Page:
An astonishing 820,000 pupils were absent from school due to COVID in the most recent figures, government statistics show.
Around 11.2% of state school pupils did not attend class due to COVID-related reasons on 8 July, according to the Department for Education (DfE).
Current rules state that children have to self-isolate for 10 days if another pupil in their "bubble" – which can be an entire year group at secondary school – tests positive for coronavirus.
The new figures show 820,400 schoolchildren did not attend class for COVID-19-related reasons on 8 July – up from around 640,000 on 1 July and 384,000 on 24 June.
The numbers relate to any child who had – or possibly had – COVID, plus those who were exposed to the virus.
Those rules are set to change from 16 August when the use of bubbles in schools and colleges in England will come to an end and children will only need to self-isolate if they have tested positive for COVID.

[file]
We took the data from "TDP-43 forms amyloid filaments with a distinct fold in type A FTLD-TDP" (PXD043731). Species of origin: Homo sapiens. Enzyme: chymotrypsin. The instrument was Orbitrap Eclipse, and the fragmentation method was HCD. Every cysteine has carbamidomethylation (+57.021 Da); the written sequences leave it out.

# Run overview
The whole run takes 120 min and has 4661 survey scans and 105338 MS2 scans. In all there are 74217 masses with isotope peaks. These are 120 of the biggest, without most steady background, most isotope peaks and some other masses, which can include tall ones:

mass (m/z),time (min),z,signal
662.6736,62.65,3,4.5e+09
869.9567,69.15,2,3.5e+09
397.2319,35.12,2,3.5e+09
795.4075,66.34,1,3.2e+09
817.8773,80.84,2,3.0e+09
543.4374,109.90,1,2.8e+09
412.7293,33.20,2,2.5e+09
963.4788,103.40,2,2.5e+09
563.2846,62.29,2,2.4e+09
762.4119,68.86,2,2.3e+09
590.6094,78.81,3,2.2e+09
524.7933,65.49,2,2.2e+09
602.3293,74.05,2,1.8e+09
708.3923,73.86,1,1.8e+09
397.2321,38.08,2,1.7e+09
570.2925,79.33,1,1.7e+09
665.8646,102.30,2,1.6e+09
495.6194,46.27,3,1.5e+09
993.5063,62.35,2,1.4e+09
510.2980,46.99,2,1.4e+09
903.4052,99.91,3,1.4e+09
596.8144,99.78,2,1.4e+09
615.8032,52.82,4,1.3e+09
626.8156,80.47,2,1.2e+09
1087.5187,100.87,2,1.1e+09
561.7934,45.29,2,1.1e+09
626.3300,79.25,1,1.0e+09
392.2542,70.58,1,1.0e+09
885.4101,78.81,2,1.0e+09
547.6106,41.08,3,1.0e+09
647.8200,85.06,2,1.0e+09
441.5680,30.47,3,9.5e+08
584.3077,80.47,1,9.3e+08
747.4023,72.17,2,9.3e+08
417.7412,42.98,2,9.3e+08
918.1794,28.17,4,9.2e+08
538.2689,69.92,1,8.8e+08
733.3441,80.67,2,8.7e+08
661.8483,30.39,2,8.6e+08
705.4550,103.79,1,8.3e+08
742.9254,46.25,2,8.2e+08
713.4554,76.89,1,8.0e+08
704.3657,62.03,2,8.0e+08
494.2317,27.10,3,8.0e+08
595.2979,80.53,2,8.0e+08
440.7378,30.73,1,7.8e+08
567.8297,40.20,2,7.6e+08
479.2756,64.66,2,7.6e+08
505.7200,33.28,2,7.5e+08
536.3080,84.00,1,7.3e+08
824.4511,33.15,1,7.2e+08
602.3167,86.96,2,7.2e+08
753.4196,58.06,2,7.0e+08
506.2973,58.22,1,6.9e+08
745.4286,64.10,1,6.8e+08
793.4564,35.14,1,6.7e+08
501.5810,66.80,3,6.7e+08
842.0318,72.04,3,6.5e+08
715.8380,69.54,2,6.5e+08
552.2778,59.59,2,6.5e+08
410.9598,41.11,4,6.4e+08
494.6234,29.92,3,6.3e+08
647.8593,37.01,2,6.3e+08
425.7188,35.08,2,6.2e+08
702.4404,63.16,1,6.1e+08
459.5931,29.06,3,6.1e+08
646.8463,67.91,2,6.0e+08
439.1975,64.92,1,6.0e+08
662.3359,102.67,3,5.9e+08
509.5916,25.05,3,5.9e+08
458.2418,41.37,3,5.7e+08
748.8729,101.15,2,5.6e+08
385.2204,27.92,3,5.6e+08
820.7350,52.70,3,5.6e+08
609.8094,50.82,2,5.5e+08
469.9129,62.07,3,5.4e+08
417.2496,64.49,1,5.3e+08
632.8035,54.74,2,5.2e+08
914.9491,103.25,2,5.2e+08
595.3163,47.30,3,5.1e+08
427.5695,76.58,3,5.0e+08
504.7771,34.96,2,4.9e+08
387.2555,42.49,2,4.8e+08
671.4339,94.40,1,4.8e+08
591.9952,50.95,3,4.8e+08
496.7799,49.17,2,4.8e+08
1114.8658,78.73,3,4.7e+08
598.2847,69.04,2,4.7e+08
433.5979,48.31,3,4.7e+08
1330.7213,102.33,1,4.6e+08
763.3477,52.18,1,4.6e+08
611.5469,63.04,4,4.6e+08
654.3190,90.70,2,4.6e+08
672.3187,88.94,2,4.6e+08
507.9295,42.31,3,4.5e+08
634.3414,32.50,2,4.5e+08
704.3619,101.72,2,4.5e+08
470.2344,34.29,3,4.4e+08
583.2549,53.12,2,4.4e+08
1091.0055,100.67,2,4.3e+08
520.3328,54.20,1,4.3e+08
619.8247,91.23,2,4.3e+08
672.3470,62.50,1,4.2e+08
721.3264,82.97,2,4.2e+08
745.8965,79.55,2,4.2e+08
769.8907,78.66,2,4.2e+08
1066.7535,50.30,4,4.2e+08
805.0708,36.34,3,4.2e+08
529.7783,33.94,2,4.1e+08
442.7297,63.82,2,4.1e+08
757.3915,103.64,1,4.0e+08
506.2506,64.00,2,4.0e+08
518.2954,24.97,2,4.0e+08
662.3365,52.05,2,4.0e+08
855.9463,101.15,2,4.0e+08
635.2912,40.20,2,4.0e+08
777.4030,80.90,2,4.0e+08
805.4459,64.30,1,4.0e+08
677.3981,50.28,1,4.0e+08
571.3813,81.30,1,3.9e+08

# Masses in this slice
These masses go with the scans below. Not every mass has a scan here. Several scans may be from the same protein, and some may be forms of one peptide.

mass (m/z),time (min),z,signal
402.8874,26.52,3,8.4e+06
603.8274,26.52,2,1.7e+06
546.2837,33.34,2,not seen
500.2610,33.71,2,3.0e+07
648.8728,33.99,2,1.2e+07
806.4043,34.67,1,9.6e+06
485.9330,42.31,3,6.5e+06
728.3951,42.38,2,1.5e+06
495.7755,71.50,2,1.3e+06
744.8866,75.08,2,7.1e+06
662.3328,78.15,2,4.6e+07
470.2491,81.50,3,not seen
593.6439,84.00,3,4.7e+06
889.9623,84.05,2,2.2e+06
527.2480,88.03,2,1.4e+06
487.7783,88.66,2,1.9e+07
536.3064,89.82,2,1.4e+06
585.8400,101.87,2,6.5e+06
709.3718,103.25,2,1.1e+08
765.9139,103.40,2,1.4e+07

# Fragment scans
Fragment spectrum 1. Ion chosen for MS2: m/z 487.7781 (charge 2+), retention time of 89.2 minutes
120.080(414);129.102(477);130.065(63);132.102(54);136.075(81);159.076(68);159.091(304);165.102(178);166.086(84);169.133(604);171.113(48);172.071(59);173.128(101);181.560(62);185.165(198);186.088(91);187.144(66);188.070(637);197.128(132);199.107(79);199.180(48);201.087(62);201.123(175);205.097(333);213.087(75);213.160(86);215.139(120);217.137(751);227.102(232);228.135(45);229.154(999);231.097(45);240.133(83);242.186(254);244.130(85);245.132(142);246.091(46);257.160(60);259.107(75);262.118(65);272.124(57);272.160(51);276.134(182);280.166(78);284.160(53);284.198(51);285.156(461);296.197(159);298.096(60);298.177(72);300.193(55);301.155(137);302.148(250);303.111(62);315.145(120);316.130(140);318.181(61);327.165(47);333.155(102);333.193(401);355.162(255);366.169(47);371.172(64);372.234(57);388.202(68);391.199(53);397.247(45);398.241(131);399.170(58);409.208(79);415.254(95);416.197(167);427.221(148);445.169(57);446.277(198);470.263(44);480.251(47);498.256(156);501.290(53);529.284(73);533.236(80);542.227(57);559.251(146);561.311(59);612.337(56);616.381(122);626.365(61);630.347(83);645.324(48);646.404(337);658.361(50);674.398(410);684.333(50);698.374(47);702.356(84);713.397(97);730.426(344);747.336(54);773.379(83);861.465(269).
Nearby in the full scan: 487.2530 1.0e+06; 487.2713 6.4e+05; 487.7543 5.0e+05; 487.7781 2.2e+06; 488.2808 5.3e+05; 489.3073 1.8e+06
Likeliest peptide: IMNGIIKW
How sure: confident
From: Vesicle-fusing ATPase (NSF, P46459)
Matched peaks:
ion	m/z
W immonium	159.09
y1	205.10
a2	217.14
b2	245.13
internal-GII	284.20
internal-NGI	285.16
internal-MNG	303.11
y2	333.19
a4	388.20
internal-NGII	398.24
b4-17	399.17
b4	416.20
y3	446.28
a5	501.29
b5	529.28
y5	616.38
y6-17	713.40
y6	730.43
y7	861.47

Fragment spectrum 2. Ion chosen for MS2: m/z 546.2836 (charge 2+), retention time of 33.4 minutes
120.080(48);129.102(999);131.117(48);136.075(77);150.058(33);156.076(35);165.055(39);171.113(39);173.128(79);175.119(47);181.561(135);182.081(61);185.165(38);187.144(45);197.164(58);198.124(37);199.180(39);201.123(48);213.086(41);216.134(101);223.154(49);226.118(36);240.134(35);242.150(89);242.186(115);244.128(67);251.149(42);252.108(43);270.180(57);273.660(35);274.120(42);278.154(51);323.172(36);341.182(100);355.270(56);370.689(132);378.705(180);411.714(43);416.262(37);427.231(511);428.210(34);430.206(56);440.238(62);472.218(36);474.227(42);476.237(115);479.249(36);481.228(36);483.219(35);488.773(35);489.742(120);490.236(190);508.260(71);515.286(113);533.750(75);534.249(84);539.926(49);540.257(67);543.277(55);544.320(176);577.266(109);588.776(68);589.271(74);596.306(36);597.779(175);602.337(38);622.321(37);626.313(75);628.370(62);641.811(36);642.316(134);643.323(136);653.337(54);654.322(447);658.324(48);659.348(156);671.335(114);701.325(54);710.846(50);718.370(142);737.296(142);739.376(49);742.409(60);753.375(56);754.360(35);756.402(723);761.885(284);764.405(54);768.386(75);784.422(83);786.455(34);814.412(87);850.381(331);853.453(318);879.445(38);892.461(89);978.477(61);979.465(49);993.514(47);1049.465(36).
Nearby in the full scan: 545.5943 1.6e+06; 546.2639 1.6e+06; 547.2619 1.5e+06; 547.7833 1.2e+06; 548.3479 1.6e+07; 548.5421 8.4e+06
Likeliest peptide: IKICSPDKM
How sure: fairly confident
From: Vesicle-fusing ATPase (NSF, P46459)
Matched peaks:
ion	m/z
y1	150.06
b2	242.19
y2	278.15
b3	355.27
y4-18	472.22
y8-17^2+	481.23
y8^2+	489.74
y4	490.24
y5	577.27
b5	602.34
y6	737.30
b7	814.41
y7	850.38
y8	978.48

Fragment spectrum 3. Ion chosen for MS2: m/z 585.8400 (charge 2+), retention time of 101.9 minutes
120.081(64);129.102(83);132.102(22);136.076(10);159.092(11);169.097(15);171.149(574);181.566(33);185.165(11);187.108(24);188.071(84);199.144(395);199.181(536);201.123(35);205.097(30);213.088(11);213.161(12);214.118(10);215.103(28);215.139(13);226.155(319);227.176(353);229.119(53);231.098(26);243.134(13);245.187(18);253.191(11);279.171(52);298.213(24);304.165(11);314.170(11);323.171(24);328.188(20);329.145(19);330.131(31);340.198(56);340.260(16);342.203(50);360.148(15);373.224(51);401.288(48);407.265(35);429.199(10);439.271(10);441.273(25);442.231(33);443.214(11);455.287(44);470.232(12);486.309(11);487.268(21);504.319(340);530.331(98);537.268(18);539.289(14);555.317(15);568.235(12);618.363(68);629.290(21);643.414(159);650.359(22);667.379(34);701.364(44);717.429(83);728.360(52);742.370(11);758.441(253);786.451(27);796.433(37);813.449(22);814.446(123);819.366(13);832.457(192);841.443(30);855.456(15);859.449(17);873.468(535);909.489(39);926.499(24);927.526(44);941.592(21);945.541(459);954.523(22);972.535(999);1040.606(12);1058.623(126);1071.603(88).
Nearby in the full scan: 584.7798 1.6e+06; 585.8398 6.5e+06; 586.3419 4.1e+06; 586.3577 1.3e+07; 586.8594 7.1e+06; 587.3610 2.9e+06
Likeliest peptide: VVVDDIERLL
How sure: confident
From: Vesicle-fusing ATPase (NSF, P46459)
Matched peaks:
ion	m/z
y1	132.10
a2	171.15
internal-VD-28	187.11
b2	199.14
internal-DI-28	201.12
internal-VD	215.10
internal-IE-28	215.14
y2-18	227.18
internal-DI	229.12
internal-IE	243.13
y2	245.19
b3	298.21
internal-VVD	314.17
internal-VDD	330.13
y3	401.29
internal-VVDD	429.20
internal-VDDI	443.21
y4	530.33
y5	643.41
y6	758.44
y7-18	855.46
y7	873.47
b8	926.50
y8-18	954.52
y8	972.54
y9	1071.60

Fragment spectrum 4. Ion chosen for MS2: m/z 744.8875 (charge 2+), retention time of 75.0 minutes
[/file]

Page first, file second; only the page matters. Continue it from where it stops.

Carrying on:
Education secretary Gavin Williamson has also said it will be up to individual schools as to whether they scrap the bubble system before the summer holidays, following Boris Johnson's confirmation that the country will move to Step 4 of his unlocking roadmap on 19 July.
Watch: What is going to happen to school bubbles?
Updated DfE guidance says keeping children in consistent bubbles will not be needed for summer provision, or in the autumn.
From Monday, schools will no longer be expected to undertake contact tracing and NHS Test and Trace will instead identify close contacts of positive cases.
Face coverings will also no longer be advised for pupils, staff and visitors, either in classrooms or in communal areas.
But the education secretary said last week that “some protective measures” – such as enhanced hygiene and ventilation – will remain in place for the autumn term.
Education union leaders have criticised the government’s move to scrap mandatory school bubbles on 19 July alongside all legal coronavirus restrictions.
Watch: What UK government COVID support is available?